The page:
Eye: Tiffany & Co Opens The Blue Box Café At Fifth Ave Flagship On Friday As Twitter Derides $1000 Tin Can From New 'Everyday Objects'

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Eye: Tiffany & Co Opens The Blue Box Café At Fifth Ave Flagship On Friday As Twitter Derides $1000 Tin Can From New 'Everyday Objects'

Channeling its 'Breakfast at Tiffany's heritage made famous by Audrey Hepburn, Tiffany & Co opens its first Blue Box Café overlooking the entry to Central Park and Bergdorf Goodman. The cafe shares space with Tiffany's wholly-renovated fourth floor housing its luxury home and accessories collection and represents the first major project from Reed Krakoff, who assumed his position as chief artistic officer in January. 

Vanity Fair describes the effect as one of dining inside one of Tiffany’s famed blue boxes, like some Tiffany-crazed genie who prefers crisp right angles to a bottle’s curves. That is very much the point. “Design of the space began from the idea of immersion in Tiffany—not only the feeling of being inside a blue box, but surrounded by Tiffany hospitality,” Richard Moore,   the vice president creative director overseeing all things store and window design, explained. Guests will first lock eyes with the view of the park, he hopes, and then they’ll see the sea of Tiffany blue, which they’ve “embraced throughout.”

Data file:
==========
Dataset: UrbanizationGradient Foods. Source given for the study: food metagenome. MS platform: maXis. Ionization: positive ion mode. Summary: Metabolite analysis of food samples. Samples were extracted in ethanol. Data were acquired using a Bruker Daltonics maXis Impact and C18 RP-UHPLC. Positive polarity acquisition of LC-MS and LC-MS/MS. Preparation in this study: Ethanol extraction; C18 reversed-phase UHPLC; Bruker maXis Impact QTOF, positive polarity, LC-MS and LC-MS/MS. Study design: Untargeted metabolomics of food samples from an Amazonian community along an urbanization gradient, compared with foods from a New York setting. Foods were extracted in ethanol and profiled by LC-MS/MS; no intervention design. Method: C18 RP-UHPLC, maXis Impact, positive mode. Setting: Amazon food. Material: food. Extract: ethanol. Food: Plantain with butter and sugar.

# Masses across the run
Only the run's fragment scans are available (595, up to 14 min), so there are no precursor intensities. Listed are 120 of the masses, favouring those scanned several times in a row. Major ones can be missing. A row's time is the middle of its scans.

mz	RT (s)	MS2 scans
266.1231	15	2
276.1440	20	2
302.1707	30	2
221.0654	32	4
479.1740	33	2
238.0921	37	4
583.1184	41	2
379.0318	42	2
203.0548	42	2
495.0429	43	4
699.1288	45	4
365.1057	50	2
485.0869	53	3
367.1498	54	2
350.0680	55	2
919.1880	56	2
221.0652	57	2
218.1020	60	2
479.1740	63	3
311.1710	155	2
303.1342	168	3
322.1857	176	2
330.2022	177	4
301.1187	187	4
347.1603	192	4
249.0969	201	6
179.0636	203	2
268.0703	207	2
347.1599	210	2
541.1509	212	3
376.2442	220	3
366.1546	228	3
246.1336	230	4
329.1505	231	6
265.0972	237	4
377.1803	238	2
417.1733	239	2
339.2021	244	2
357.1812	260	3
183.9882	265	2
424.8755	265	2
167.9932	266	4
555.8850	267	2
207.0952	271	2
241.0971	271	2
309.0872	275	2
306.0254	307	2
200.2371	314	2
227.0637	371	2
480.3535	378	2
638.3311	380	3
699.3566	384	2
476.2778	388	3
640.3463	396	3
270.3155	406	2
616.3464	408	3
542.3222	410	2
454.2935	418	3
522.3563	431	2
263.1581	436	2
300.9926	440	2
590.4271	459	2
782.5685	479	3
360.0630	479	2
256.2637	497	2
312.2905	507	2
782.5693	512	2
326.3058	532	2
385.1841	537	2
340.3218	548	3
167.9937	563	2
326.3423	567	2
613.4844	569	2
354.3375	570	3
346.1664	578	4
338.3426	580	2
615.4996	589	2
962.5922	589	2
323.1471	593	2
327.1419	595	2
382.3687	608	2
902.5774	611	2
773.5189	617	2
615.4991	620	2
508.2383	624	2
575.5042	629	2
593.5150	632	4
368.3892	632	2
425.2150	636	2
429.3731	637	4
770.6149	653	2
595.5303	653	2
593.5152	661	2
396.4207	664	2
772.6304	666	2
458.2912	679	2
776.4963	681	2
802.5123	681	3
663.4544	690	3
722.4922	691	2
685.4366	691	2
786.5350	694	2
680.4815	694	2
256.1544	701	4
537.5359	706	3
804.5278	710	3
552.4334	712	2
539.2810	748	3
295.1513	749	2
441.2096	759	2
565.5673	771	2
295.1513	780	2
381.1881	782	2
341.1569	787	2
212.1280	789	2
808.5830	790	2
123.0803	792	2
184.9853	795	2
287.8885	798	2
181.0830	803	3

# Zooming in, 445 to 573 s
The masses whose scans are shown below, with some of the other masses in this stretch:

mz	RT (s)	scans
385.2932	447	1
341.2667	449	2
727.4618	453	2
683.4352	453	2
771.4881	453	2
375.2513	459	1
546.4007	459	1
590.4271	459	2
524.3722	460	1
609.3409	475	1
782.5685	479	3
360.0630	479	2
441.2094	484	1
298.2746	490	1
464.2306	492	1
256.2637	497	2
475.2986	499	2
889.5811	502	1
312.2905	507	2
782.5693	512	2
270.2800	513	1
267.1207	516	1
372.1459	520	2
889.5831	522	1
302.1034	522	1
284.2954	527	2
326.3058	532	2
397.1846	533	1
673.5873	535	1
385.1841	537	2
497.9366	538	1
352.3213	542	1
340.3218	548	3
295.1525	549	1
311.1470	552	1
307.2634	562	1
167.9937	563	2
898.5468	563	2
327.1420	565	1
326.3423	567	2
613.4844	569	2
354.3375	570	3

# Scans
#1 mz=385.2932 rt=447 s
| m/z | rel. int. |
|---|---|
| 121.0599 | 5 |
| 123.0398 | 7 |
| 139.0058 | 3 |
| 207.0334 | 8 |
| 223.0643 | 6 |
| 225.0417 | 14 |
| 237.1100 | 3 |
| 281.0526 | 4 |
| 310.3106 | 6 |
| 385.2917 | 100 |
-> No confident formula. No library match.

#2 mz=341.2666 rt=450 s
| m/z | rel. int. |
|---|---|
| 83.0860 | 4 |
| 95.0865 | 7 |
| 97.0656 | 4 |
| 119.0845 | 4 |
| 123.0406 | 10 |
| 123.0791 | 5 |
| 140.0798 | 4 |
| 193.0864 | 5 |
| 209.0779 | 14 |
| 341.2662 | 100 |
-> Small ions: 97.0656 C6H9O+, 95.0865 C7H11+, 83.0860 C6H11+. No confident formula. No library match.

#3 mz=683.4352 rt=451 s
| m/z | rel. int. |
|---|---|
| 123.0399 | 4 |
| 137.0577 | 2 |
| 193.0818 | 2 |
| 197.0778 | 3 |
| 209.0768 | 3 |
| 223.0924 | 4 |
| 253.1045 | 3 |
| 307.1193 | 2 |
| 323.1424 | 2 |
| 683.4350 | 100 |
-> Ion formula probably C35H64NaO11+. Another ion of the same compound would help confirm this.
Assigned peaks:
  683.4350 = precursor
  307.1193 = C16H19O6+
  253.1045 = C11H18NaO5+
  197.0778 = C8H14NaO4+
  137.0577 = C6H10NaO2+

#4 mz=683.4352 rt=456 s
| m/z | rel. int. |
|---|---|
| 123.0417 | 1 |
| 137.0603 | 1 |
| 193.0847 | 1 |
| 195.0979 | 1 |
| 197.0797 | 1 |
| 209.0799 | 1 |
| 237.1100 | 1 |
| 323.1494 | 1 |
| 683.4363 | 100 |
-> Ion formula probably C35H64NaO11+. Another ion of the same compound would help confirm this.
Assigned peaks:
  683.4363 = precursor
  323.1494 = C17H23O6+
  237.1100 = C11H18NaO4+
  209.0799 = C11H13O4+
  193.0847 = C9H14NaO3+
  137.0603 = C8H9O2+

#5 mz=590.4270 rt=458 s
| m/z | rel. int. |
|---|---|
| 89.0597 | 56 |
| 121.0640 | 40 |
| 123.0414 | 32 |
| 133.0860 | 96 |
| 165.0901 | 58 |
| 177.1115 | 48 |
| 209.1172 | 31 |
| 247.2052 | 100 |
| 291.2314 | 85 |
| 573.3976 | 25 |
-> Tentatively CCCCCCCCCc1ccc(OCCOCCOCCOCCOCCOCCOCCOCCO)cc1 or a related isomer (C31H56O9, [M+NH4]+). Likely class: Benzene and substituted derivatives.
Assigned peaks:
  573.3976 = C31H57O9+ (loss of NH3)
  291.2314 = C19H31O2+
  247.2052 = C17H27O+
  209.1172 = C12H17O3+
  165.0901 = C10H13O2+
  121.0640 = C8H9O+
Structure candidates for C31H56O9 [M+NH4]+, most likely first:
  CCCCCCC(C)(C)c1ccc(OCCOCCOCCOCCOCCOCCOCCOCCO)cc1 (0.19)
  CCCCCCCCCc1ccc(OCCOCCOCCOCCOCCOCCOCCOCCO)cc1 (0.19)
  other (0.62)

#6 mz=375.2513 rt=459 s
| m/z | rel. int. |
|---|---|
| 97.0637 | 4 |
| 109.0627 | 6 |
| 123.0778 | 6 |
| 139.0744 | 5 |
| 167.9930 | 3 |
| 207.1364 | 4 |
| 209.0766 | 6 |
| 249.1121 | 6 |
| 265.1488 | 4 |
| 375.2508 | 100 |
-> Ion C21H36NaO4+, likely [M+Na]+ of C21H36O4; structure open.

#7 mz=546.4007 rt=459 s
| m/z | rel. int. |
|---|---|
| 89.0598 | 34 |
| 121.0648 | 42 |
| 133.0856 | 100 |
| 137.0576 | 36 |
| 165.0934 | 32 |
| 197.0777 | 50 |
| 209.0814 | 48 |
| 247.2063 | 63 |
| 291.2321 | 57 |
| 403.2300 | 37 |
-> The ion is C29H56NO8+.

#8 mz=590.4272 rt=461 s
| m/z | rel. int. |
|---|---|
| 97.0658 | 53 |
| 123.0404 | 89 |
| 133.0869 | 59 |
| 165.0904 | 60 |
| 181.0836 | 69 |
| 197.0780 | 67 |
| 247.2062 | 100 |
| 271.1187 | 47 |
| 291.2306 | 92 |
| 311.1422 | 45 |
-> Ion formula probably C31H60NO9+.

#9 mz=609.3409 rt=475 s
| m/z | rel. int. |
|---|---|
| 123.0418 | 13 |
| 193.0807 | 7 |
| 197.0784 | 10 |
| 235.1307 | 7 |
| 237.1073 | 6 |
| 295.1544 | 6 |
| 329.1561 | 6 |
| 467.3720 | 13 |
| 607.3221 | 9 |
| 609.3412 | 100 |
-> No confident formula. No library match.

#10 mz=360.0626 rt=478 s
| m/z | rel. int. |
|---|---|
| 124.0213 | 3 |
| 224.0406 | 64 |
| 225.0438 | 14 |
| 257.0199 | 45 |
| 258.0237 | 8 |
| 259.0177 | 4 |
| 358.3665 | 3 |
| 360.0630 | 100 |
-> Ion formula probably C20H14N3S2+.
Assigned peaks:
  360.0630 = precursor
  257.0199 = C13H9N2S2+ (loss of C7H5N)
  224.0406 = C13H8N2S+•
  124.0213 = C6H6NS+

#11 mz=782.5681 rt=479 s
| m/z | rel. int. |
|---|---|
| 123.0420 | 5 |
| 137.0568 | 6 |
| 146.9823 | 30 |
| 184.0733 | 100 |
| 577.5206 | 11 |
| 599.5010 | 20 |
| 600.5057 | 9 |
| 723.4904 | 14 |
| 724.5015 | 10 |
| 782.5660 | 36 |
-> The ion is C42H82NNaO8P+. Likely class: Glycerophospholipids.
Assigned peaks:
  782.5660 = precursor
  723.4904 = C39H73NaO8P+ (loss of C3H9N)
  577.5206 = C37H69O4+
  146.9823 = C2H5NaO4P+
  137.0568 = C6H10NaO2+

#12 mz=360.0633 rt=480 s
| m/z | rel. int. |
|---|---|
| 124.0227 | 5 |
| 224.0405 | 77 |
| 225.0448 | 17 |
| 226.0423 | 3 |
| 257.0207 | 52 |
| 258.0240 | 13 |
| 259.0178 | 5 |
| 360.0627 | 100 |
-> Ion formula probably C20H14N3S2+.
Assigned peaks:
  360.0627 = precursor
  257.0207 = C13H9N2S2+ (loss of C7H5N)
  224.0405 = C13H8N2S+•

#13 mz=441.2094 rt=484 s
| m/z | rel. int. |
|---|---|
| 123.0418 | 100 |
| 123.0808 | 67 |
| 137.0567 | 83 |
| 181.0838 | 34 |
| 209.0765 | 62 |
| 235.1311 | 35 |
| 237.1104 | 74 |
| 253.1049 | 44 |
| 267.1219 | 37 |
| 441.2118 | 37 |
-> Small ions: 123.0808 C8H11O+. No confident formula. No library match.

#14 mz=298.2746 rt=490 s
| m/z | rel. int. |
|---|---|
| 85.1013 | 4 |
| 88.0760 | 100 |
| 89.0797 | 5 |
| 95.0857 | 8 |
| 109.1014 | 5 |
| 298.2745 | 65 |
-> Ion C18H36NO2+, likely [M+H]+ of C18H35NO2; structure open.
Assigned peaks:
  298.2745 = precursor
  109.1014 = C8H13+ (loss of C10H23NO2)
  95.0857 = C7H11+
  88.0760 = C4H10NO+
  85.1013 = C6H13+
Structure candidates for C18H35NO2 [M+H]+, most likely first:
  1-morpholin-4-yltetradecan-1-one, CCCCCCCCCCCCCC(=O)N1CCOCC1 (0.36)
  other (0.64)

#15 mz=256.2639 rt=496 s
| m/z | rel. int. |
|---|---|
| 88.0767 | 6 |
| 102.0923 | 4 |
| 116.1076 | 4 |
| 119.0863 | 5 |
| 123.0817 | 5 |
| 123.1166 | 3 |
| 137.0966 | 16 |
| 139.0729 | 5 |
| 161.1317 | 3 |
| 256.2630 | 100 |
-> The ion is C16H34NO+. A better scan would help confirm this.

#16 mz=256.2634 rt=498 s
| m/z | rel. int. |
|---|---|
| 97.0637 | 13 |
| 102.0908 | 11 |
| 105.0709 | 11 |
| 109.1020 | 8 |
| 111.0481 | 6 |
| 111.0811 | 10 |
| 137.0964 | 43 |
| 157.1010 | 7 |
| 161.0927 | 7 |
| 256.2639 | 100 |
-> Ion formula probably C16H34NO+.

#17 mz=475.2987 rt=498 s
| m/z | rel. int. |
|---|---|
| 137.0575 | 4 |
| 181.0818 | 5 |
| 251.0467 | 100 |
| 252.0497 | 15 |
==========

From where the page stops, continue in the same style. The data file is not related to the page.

Tony Gum Creates 'Mercurial Aesthetic' Free of Racial, Cultural Or Sexual Oppression

Tony Gum Creates 'Mercurial Aesthetic' Free of Racial, Cultural Or Sexual Oppression

Women artists were more obvious in this year's Art Basel in Miami, and especially at PULSE Miami Beach.

At Christopher Moller Gallery, young Capetown artist Tony Gum, born Zipho Gum, was such a smash in New York March 2016 and then Art Basel Miami December 2016, that she was just named in ArtNet's 14 Emerging Women Artists to Watch in 2017.

Vogue called Tony Gum "the coolest girl in Cape Town", based on her tightly curated Instagram feed. Her Instagram becomes a gallery to communicate with corporate brands like Coca-Cola and Adidas about issues of race, women, pop culture and art through the lens of her own penetrating, clear-eyed, articulate and sophisticated vision.